Caltrans to Begin Phase Four of Usage-based Road Tax Pilot

By Michael Brenneis

Caltrans is recruiting volunteers for the fourth phase of its Road Charge Pilot Program, during which participants will test technologies for collecting fees using usage-based insurance, electric vehicle charging stations or pay-at-the-pump systems, and from ridesharing and autonomous vehicles. Charging drivers by the distance they travel, and other Pay-As-You-Drive programs, can replace declining gas tax revenue and may encourage people to drive less.

The pilot program will investigate manual and automated systems designed to collect the 1.8 cents per mile pilot amount. The manual methods include a Time Permit allowing unlimited driving during a given period, a Mileage Permit with odometer verification where the user prepays for a number of miles, and an Odometer Charge where the driver reports the number of miles they’ve driven quarterly and submits payment.

The automated methods include the use of a smartphone, or a device plugged into the vehicle’s diagnostic port—as is used by usage-based insurance companies, to report miles traveled. Both methods are offered without location technology, or with it to prevent charges for out-of-state travel. A refund for out-of-state travel can also be requested. Some vehicles include a Telematics feature that will send data to a provider, and some fleet vehicles include a logging device that can be used to automatically report miles traveled.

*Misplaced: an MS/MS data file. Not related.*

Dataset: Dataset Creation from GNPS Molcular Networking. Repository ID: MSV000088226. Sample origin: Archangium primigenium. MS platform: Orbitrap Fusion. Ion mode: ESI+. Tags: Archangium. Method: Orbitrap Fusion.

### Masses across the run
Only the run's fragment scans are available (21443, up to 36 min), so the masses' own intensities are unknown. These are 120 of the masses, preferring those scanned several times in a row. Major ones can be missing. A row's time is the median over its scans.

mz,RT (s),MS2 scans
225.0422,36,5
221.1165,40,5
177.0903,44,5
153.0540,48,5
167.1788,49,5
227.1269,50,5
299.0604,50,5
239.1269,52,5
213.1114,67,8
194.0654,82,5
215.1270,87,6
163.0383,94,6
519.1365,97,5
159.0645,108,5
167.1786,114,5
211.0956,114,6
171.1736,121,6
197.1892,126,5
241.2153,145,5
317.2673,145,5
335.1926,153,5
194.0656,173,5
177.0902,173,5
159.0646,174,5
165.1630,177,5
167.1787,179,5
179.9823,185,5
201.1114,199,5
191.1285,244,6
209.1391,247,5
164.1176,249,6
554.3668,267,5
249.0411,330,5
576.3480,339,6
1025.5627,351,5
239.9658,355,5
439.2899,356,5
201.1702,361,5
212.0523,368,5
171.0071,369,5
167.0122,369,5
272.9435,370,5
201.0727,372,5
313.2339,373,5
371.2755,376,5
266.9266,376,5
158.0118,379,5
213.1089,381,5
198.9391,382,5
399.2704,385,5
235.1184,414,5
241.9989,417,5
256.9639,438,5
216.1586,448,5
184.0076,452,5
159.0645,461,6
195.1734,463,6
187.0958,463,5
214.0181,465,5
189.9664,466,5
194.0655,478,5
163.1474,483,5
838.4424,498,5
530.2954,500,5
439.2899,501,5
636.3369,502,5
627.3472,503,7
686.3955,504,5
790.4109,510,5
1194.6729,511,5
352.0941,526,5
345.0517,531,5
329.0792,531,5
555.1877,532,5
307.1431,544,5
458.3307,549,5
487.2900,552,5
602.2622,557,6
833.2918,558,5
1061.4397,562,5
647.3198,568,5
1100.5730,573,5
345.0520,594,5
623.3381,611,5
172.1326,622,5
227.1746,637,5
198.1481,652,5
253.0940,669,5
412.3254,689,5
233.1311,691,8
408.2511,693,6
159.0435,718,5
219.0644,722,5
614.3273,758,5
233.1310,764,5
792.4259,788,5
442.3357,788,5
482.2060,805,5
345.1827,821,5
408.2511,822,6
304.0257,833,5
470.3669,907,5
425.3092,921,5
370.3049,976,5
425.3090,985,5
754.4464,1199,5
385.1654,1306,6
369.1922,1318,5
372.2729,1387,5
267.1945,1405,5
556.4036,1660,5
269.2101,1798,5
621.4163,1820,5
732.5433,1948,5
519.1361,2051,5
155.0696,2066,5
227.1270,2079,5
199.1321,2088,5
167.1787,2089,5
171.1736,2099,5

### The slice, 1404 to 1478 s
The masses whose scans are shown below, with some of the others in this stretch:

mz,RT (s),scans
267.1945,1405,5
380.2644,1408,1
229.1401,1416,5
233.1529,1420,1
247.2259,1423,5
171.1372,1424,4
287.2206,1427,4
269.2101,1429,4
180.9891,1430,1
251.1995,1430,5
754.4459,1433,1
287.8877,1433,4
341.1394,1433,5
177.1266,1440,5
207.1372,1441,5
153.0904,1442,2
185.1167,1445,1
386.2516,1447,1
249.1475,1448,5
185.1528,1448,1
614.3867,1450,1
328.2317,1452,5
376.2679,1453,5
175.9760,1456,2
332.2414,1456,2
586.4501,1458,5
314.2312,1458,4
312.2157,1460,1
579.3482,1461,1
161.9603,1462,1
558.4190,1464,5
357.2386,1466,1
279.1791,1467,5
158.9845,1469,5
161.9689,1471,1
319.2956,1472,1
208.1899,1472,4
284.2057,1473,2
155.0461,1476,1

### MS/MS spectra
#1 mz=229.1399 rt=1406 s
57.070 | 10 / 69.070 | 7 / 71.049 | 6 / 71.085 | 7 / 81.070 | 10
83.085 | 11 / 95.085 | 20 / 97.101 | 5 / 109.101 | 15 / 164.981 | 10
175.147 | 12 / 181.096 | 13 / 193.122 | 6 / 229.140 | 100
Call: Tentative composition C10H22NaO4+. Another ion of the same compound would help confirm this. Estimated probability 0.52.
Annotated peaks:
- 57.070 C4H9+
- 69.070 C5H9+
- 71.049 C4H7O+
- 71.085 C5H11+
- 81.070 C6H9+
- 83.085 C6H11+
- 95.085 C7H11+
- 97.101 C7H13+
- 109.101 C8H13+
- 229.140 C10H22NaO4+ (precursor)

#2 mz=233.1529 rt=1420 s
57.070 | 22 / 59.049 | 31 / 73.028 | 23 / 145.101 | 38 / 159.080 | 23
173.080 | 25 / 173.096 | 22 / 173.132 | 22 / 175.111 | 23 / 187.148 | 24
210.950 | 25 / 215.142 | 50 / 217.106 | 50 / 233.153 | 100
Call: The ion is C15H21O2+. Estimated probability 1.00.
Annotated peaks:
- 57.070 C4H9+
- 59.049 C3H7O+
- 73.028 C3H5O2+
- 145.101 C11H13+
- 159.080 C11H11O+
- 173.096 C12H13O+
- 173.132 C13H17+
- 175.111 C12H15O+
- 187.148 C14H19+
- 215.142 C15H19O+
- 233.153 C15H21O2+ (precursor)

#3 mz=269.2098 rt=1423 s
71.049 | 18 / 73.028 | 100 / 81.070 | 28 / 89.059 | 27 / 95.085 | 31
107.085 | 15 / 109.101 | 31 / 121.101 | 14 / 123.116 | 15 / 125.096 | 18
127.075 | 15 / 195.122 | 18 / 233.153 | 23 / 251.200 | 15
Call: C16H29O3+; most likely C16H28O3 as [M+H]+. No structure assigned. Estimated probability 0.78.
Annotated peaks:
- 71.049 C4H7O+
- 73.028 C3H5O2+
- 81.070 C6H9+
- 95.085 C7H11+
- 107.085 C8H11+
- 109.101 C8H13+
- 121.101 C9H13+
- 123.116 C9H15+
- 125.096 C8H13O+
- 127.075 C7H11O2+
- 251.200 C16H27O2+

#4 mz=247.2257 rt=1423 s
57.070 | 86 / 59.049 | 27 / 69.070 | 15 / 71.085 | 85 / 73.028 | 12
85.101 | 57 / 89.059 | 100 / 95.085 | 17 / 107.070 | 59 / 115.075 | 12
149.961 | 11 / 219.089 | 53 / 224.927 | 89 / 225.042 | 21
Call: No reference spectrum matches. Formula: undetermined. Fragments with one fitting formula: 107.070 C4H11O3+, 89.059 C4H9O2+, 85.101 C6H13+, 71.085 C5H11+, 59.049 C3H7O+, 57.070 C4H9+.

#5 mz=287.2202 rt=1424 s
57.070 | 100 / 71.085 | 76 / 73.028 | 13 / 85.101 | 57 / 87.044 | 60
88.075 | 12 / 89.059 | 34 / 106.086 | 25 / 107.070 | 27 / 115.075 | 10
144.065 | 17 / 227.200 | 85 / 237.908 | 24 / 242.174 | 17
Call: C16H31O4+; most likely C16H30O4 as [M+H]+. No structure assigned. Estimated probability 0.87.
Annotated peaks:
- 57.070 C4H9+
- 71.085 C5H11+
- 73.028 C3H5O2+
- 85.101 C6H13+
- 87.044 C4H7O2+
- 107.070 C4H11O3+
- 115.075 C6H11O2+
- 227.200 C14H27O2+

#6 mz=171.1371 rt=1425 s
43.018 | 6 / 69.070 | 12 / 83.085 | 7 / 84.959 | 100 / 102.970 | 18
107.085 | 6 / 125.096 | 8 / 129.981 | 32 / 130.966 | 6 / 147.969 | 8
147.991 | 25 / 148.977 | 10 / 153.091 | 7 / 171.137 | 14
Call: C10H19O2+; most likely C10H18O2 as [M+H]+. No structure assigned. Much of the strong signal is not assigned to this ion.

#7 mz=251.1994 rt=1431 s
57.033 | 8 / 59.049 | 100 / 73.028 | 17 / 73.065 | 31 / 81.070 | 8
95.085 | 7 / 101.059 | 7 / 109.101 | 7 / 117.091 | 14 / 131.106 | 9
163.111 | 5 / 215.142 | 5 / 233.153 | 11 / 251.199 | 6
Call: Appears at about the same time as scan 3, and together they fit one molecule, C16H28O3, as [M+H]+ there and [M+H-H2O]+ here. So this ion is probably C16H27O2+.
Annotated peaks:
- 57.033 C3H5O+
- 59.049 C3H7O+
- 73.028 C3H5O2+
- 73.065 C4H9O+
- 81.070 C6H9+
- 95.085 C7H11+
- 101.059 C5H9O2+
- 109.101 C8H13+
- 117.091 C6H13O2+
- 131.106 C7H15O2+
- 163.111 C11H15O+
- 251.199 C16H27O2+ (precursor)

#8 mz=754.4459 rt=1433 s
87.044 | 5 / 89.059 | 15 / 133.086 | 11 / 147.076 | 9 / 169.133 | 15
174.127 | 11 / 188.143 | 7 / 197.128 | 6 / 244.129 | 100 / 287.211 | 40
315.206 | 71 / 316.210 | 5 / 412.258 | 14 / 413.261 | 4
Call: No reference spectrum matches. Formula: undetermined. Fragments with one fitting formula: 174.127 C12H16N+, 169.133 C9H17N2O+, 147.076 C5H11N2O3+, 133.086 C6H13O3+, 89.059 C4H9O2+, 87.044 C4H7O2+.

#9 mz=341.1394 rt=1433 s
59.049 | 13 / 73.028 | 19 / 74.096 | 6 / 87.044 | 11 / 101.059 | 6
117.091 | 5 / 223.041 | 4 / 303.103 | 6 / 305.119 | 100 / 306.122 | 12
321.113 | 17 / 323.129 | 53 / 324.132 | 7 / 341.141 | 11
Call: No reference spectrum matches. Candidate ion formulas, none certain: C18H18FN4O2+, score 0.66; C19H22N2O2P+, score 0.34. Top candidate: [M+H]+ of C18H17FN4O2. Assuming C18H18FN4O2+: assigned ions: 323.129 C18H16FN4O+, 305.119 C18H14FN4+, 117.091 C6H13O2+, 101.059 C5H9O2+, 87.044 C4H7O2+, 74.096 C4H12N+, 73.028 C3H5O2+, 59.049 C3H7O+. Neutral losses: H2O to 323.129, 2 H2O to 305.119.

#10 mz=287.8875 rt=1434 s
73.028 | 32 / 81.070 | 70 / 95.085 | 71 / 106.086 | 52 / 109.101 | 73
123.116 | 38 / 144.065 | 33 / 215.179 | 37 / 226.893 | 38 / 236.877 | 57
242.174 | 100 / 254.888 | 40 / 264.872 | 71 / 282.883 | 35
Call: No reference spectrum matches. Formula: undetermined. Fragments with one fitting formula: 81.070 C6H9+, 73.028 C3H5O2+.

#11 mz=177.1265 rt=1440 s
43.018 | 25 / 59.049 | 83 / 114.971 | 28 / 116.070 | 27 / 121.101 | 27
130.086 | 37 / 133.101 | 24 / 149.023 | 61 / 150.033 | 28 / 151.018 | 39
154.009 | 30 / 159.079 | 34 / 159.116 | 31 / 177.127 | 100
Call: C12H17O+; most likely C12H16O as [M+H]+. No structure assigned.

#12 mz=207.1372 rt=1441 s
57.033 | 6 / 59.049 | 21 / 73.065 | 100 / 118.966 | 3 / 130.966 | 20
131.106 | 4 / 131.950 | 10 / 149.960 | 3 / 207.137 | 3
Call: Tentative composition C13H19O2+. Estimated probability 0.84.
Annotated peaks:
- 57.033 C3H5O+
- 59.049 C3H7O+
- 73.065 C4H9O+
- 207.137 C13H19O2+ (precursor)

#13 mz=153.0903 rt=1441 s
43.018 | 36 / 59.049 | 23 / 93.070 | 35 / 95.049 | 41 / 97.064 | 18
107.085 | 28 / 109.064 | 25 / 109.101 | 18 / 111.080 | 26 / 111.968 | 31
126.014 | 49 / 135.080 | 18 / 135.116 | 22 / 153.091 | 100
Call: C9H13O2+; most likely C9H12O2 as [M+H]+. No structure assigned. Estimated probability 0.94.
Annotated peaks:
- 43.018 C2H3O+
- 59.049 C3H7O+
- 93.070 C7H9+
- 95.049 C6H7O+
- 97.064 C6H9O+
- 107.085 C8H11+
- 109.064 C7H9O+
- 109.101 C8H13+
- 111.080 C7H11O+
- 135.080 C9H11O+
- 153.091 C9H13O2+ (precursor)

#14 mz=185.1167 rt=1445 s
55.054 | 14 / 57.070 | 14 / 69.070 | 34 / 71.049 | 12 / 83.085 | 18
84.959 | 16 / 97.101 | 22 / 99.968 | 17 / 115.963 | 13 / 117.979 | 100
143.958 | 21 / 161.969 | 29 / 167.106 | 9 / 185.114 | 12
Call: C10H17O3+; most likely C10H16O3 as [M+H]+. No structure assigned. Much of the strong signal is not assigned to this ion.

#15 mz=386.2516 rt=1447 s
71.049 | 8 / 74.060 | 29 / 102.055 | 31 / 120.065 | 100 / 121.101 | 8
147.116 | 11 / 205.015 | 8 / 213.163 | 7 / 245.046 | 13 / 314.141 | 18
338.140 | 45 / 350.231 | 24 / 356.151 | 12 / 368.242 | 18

In 2017 the California Legislature passed the Road Repair and Accountability Act, which adjusted gas tax rates for past and future inflation. This promises to forestall budget shortfalls for at least a decade, but does not address the potential shortfalls due to increasing vehicle fuel efficiency or the use of alternative fuels. California is looking to the per-mile road charge to replace the unsustainable gas tax.

Other states have examined approaches to collecting road usage charges. Oregon DOT found acceptable technological solutions using wireless reporting and flat fees. A study by Minnesota DOT recommends inspections, mileage estimates, or cellphone or other wireless data collection.

Some agencies are pursuing demand management solutions, such as dynamic tolling, congestion pricing, and cordon tolling, in order to reduce greenhouse emissions and develop revenue sources. In many cases this revenue is earmarked for transit. Usage-based fees, such as Pay-As-You-Drive insurance, may reduce VMT. Caltrans and others believe that the Road Charge can work in harmony with other policies designed to reduce VMT.

Photo Credit: Skitterphoto